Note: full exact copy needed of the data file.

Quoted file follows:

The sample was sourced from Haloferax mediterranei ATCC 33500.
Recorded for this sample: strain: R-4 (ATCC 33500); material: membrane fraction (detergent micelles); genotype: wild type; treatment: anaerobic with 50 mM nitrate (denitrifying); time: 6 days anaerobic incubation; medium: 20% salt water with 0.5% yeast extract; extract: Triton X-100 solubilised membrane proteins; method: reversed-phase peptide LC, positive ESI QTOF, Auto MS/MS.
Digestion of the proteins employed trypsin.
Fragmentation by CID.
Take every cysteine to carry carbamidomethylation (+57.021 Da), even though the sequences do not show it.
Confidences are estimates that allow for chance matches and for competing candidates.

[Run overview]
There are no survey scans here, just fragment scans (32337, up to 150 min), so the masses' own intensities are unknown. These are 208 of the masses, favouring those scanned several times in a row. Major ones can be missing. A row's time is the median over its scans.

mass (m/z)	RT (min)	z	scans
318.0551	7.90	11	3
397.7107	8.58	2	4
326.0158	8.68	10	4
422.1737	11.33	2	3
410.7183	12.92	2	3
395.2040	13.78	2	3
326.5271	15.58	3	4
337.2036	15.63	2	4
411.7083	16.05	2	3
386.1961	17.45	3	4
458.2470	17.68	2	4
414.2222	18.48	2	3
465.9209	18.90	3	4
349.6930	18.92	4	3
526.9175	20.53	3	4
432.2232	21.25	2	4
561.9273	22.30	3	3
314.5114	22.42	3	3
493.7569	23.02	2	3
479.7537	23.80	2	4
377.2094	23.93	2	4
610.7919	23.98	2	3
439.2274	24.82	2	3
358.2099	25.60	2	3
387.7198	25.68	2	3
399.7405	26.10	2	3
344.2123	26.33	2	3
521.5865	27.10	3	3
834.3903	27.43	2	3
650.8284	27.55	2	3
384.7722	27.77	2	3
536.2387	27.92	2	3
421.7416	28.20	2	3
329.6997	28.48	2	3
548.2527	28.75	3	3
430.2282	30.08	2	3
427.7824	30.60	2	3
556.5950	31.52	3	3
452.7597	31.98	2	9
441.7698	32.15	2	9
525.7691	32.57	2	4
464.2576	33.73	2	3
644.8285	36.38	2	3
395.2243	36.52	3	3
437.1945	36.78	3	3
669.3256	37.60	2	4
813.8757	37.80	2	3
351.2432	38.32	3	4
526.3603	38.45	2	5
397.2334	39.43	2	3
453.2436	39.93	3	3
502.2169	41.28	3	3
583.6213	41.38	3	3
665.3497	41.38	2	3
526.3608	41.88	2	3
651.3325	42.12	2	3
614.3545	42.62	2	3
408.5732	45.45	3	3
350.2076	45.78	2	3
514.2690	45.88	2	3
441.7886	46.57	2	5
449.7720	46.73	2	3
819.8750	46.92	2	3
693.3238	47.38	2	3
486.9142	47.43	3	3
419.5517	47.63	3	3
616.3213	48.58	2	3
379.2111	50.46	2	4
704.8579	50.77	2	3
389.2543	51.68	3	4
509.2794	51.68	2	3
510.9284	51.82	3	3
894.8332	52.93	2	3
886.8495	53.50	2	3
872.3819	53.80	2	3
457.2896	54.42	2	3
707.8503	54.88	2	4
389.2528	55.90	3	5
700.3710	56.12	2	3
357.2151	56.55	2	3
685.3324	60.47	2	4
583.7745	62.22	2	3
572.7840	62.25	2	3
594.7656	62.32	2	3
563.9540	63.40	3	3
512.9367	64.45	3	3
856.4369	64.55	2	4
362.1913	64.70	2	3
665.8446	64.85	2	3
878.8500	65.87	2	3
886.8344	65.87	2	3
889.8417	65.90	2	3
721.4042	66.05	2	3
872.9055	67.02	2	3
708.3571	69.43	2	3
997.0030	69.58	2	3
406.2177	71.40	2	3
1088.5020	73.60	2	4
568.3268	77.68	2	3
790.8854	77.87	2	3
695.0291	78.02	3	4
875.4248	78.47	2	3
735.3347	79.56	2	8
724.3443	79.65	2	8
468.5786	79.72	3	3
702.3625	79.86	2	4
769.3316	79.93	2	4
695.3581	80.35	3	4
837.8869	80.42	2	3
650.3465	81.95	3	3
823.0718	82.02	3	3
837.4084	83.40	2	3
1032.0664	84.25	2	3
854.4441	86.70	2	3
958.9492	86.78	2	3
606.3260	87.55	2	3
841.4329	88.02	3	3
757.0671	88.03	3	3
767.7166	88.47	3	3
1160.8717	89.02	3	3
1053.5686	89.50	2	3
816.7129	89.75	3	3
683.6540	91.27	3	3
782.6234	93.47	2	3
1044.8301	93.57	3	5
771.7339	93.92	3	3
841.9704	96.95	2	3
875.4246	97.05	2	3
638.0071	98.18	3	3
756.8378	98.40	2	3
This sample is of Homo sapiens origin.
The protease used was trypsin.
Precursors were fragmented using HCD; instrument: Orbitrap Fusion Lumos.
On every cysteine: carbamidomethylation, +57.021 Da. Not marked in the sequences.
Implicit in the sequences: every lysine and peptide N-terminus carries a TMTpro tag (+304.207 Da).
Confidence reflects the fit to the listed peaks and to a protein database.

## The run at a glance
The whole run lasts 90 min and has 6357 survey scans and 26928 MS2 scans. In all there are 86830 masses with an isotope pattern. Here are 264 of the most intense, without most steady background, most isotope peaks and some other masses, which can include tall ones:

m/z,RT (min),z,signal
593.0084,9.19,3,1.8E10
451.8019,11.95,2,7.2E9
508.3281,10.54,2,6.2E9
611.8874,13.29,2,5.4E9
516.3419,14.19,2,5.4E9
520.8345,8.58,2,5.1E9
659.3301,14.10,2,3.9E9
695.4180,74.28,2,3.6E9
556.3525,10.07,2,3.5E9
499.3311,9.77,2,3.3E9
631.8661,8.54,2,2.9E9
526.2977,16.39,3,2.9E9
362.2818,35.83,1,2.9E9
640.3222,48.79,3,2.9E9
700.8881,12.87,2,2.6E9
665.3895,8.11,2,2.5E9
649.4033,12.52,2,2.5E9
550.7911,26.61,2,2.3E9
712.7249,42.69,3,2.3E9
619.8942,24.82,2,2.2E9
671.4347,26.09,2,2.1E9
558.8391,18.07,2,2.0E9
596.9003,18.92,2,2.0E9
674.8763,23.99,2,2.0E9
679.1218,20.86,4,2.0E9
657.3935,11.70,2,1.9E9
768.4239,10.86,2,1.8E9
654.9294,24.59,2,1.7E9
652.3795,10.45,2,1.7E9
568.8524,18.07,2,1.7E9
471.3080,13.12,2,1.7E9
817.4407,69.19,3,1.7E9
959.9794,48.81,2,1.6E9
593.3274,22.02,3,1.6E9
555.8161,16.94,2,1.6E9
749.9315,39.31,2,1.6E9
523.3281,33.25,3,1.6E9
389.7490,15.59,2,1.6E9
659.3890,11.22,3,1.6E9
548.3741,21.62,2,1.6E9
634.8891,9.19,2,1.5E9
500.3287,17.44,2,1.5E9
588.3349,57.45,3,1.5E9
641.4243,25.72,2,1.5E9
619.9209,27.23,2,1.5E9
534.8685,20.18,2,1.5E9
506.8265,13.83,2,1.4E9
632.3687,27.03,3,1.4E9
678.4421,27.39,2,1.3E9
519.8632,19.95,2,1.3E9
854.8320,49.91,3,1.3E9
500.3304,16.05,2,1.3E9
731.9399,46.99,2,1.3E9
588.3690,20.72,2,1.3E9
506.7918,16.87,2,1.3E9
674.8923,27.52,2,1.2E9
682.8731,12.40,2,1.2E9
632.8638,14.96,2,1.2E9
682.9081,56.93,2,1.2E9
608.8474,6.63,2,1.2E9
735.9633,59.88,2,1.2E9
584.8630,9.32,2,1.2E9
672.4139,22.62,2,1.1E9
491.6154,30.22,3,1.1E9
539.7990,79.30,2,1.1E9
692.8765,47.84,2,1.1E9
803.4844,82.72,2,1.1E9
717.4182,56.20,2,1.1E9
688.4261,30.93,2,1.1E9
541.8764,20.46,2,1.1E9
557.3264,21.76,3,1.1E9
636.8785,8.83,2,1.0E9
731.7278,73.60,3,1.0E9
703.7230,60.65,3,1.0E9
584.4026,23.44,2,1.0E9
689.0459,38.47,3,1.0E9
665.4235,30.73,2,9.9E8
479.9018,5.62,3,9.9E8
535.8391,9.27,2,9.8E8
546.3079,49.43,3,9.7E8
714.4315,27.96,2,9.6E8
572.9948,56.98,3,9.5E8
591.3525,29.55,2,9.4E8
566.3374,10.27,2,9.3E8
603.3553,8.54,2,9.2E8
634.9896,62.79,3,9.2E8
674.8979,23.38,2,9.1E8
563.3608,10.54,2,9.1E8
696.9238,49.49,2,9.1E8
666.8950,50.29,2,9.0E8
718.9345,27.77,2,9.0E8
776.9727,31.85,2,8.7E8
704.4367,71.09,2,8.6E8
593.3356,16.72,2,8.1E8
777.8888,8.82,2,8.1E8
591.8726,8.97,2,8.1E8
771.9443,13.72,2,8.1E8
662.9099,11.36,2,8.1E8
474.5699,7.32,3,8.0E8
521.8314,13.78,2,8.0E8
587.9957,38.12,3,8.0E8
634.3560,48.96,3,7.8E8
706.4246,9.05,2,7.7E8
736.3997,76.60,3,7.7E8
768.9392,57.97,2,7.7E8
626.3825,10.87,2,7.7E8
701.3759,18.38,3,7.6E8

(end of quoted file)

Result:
The sample was sourced from Haloferax mediterranei ATCC 33500.
Recorded for this sample: strain: R-4 (ATCC 33500); material: membrane fraction (detergent micelles); genotype: wild type; treatment: anaerobic with 50 mM nitrate (denitrifying); time: 6 days anaerobic incubation; medium: 20% salt water with 0.5% yeast extract; extract: Triton X-100 solubilised membrane proteins; method: reversed-phase peptide LC, positive ESI QTOF, Auto MS/MS.
Digestion of the proteins employed trypsin.
Fragmentation by CID.
Take every cysteine to carry carbamidomethylation (+57.021 Da), even though the sequences do not show it.
Confidences are estimates that allow for chance matches and for competing candidates.

[Run overview]
There are no survey scans here, just fragment scans (32337, up to 150 min), so the masses' own intensities are unknown. These are 208 of the masses, favouring those scanned several times in a row. Major ones can be missing. A row's time is the median over its scans.

mass (m/z)	RT (min)	z	scans
318.0551	7.90	11	3
397.7107	8.58	2	4
326.0158	8.68	10	4
422.1737	11.33	2	3
410.7183	12.92	2	3
395.2040	13.78	2	3
326.5271	15.58	3	4
337.2036	15.63	2	4
411.7083	16.05	2	3
386.1961	17.45	3	4
458.2470	17.68	2	4
414.2222	18.48	2	3
465.9209	18.90	3	4
349.6930	18.92	4	3
526.9175	20.53	3	4
432.2232	21.25	2	4
561.9273	22.30	3	3
314.5114	22.42	3	3
493.7569	23.02	2	3
479.7537	23.80	2	4
377.2094	23.93	2	4
610.7919	23.98	2	3
439.2274	24.82	2	3
358.2099	25.60	2	3
387.7198	25.68	2	3
399.7405	26.10	2	3
344.2123	26.33	2	3
521.5865	27.10	3	3
834.3903	27.43	2	3
650.8284	27.55	2	3
384.7722	27.77	2	3
536.2387	27.92	2	3
421.7416	28.20	2	3
329.6997	28.48	2	3
548.2527	28.75	3	3
430.2282	30.08	2	3
427.7824	30.60	2	3
556.5950	31.52	3	3
452.7597	31.98	2	9
441.7698	32.15	2	9
525.7691	32.57	2	4
464.2576	33.73	2	3
644.8285	36.38	2	3
395.2243	36.52	3	3
437.1945	36.78	3	3
669.3256	37.60	2	4
813.8757	37.80	2	3
351.2432	38.32	3	4
526.3603	38.45	2	5
397.2334	39.43	2	3
453.2436	39.93	3	3
502.2169	41.28	3	3
583.6213	41.38	3	3
665.3497	41.38	2	3
526.3608	41.88	2	3
651.3325	42.12	2	3
614.3545	42.62	2	3
408.5732	45.45	3	3
350.2076	45.78	2	3
514.2690	45.88	2	3
441.7886	46.57	2	5
449.7720	46.73	2	3
819.8750	46.92	2	3
693.3238	47.38	2	3
486.9142	47.43	3	3
419.5517	47.63	3	3
616.3213	48.58	2	3
379.2111	50.46	2	4
704.8579	50.77	2	3
389.2543	51.68	3	4
509.2794	51.68	2	3
510.9284	51.82	3	3
894.8332	52.93	2	3
886.8495	53.50	2	3
872.3819	53.80	2	3
457.2896	54.42	2	3
707.8503	54.88	2	4
389.2528	55.90	3	5
700.3710	56.12	2	3
357.2151	56.55	2	3
685.3324	60.47	2	4
583.7745	62.22	2	3
572.7840	62.25	2	3
594.7656	62.32	2	3
563.9540	63.40	3	3
512.9367	64.45	3	3
856.4369	64.55	2	4
362.1913	64.70	2	3
665.8446	64.85	2	3
878.8500	65.87	2	3
886.8344	65.87	2	3
889.8417	65.90	2	3
721.4042	66.05	2	3
872.9055	67.02	2	3
708.3571	69.43	2	3
997.0030	69.58	2	3
406.2177	71.40	2	3
1088.5020	73.60	2	4
568.3268	77.68	2	3
790.8854	77.87	2	3
695.0291	78.02	3	4
875.4248	78.47	2	3
735.3347	79.56	2	8
724.3443	79.65	2	8
468.5786	79.72	3	3
702.3625	79.86	2	4
769.3316	79.93	2	4
695.3581	80.35	3	4
837.8869	80.42	2	3
650.3465	81.95	3	3
823.0718	82.02	3	3
837.4084	83.40	2	3
1032.0664	84.25	2	3
854.4441	86.70	2	3
958.9492	86.78	2	3
606.3260	87.55	2	3
841.4329	88.02	3	3
757.0671	88.03	3	3
767.7166	88.47	3	3
1160.8717	89.02	3	3
1053.5686	89.50	2	3
816.7129	89.75	3	3
683.6540	91.27	3	3
782.6234	93.47	2	3
1044.8301	93.57	3	5
771.7339	93.92	3	3
841.9704	96.95	2	3
875.4246	97.05	2	3
638.0071	98.18	3	3
756.8378	98.40	2	3
This sample is of Homo sapiens origin.
The protease used was trypsin.
Precursors were fragmented using HCD; instrument: Orbitrap Fusion Lumos.
On every cysteine: carbamidomethylation, +57.021 Da. Not marked in the sequences.
Implicit in the sequences: every lysine and peptide N-terminus carries a TMTpro tag (+304.207 Da).
Confidence reflects the fit to the listed peaks and to a protein database.

## The run at a glance
The whole run lasts 90 min and has 6357 survey scans and 26928 MS2 scans. In all there are 86830 masses with an isotope pattern. Here are 264 of the most intense, without most steady background, most isotope peaks and some other masses, which can include tall ones:

m/z,RT (min),z,signal
593.0084,9.19,3,1.8E10
451.8019,11.95,2,7.2E9
508.3281,10.54,2,6.2E9
611.8874,13.29,2,5.4E9
516.3419,14.19,2,5.4E9
520.8345,8.58,2,5.1E9
659.3301,14.10,2,3.9E9
695.4180,74.28,2,3.6E9
556.3525,10.07,2,3.5E9
499.3311,9.77,2,3.3E9
631.8661,8.54,2,2.9E9
526.2977,16.39,3,2.9E9
362.2818,35.83,1,2.9E9
640.3222,48.79,3,2.9E9
700.8881,12.87,2,2.6E9
665.3895,8.11,2,2.5E9
649.4033,12.52,2,2.5E9
550.7911,26.61,2,2.3E9
712.7249,42.69,3,2.3E9
619.8942,24.82,2,2.2E9
671.4347,26.09,2,2.1E9
558.8391,18.07,2,2.0E9
596.9003,18.92,2,2.0E9
674.8763,23.99,2,2.0E9
679.1218,20.86,4,2.0E9
657.3935,11.70,2,1.9E9
768.4239,10.86,2,1.8E9
654.9294,24.59,2,1.7E9
652.3795,10.45,2,1.7E9
568.8524,18.07,2,1.7E9
471.3080,13.12,2,1.7E9
817.4407,69.19,3,1.7E9
959.9794,48.81,2,1.6E9
593.3274,22.02,3,1.6E9
555.8161,16.94,2,1.6E9
749.9315,39.31,2,1.6E9
523.3281,33.25,3,1.6E9
389.7490,15.59,2,1.6E9
659.3890,11.22,3,1.6E9
548.3741,21.62,2,1.6E9
634.8891,9.19,2,1.5E9
500.3287,17.44,2,1.5E9
588.3349,57.45,3,1.5E9
641.4243,25.72,2,1.5E9
619.9209,27.23,2,1.5E9
534.8685,20.18,2,1.5E9
506.8265,13.83,2,1.4E9
632.3687,27.03,3,1.4E9
678.4421,27.39,2,1.3E9
519.8632,19.95,2,1.3E9
854.8320,49.91,3,1.3E9
500.3304,16.05,2,1.3E9
731.9399,46.99,2,1.3E9
588.3690,20.72,2,1.3E9
506.7918,16.87,2,1.3E9
674.8923,27.52,2,1.2E9
682.8731,12.40,2,1.2E9
632.8638,14.96,2,1.2E9
682.9081,56.93,2,1.2E9
608.8474,6.63,2,1.2E9
735.9633,59.88,2,1.2E9
584.8630,9.32,2,1.2E9
672.4139,22.62,2,1.1E9
491.6154,30.22,3,1.1E9
539.7990,79.30,2,1.1E9
692.8765,47.84,2,1.1E9
803.4844,82.72,2,1.1E9
717.4182,56.20,2,1.1E9
688.4261,30.93,2,1.1E9
541.8764,20.46,2,1.1E9
557.3264,21.76,3,1.1E9
636.8785,8.83,2,1.0E9
731.7278,73.60,3,1.0E9
703.7230,60.65,3,1.0E9
584.4026,23.44,2,1.0E9
689.0459,38.47,3,1.0E9
665.4235,30.73,2,9.9E8
479.9018,5.62,3,9.9E8
535.8391,9.27,2,9.8E8
546.3079,49.43,3,9.7E8
714.4315,27.96,2,9.6E8
572.9948,56.98,3,9.5E8
591.3525,29.55,2,9.4E8
566.3374,10.27,2,9.3E8
603.3553,8.54,2,9.2E8
634.9896,62.79,3,9.2E8
674.8979,23.38,2,9.1E8
563.3608,10.54,2,9.1E8
696.9238,49.49,2,9.1E8
666.8950,50.29,2,9.0E8
718.9345,27.77,2,9.0E8
776.9727,31.85,2,8.7E8
704.4367,71.09,2,8.6E8
593.3356,16.72,2,8.1E8
777.8888,8.82,2,8.1E8
591.8726,8.97,2,8.1E8
771.9443,13.72,2,8.1E8
662.9099,11.36,2,8.1E8
474.5699,7.32,3,8.0E8
521.8314,13.78,2,8.0E8
587.9957,38.12,3,8.0E8
634.3560,48.96,3,7.8E8
706.4246,9.05,2,7.7E8
736.3997,76.60,3,7.7E8
768.9392,57.97,2,7.7E8
626.3825,10.87,2,7.7E8
701.3759,18.38,3,7.6E8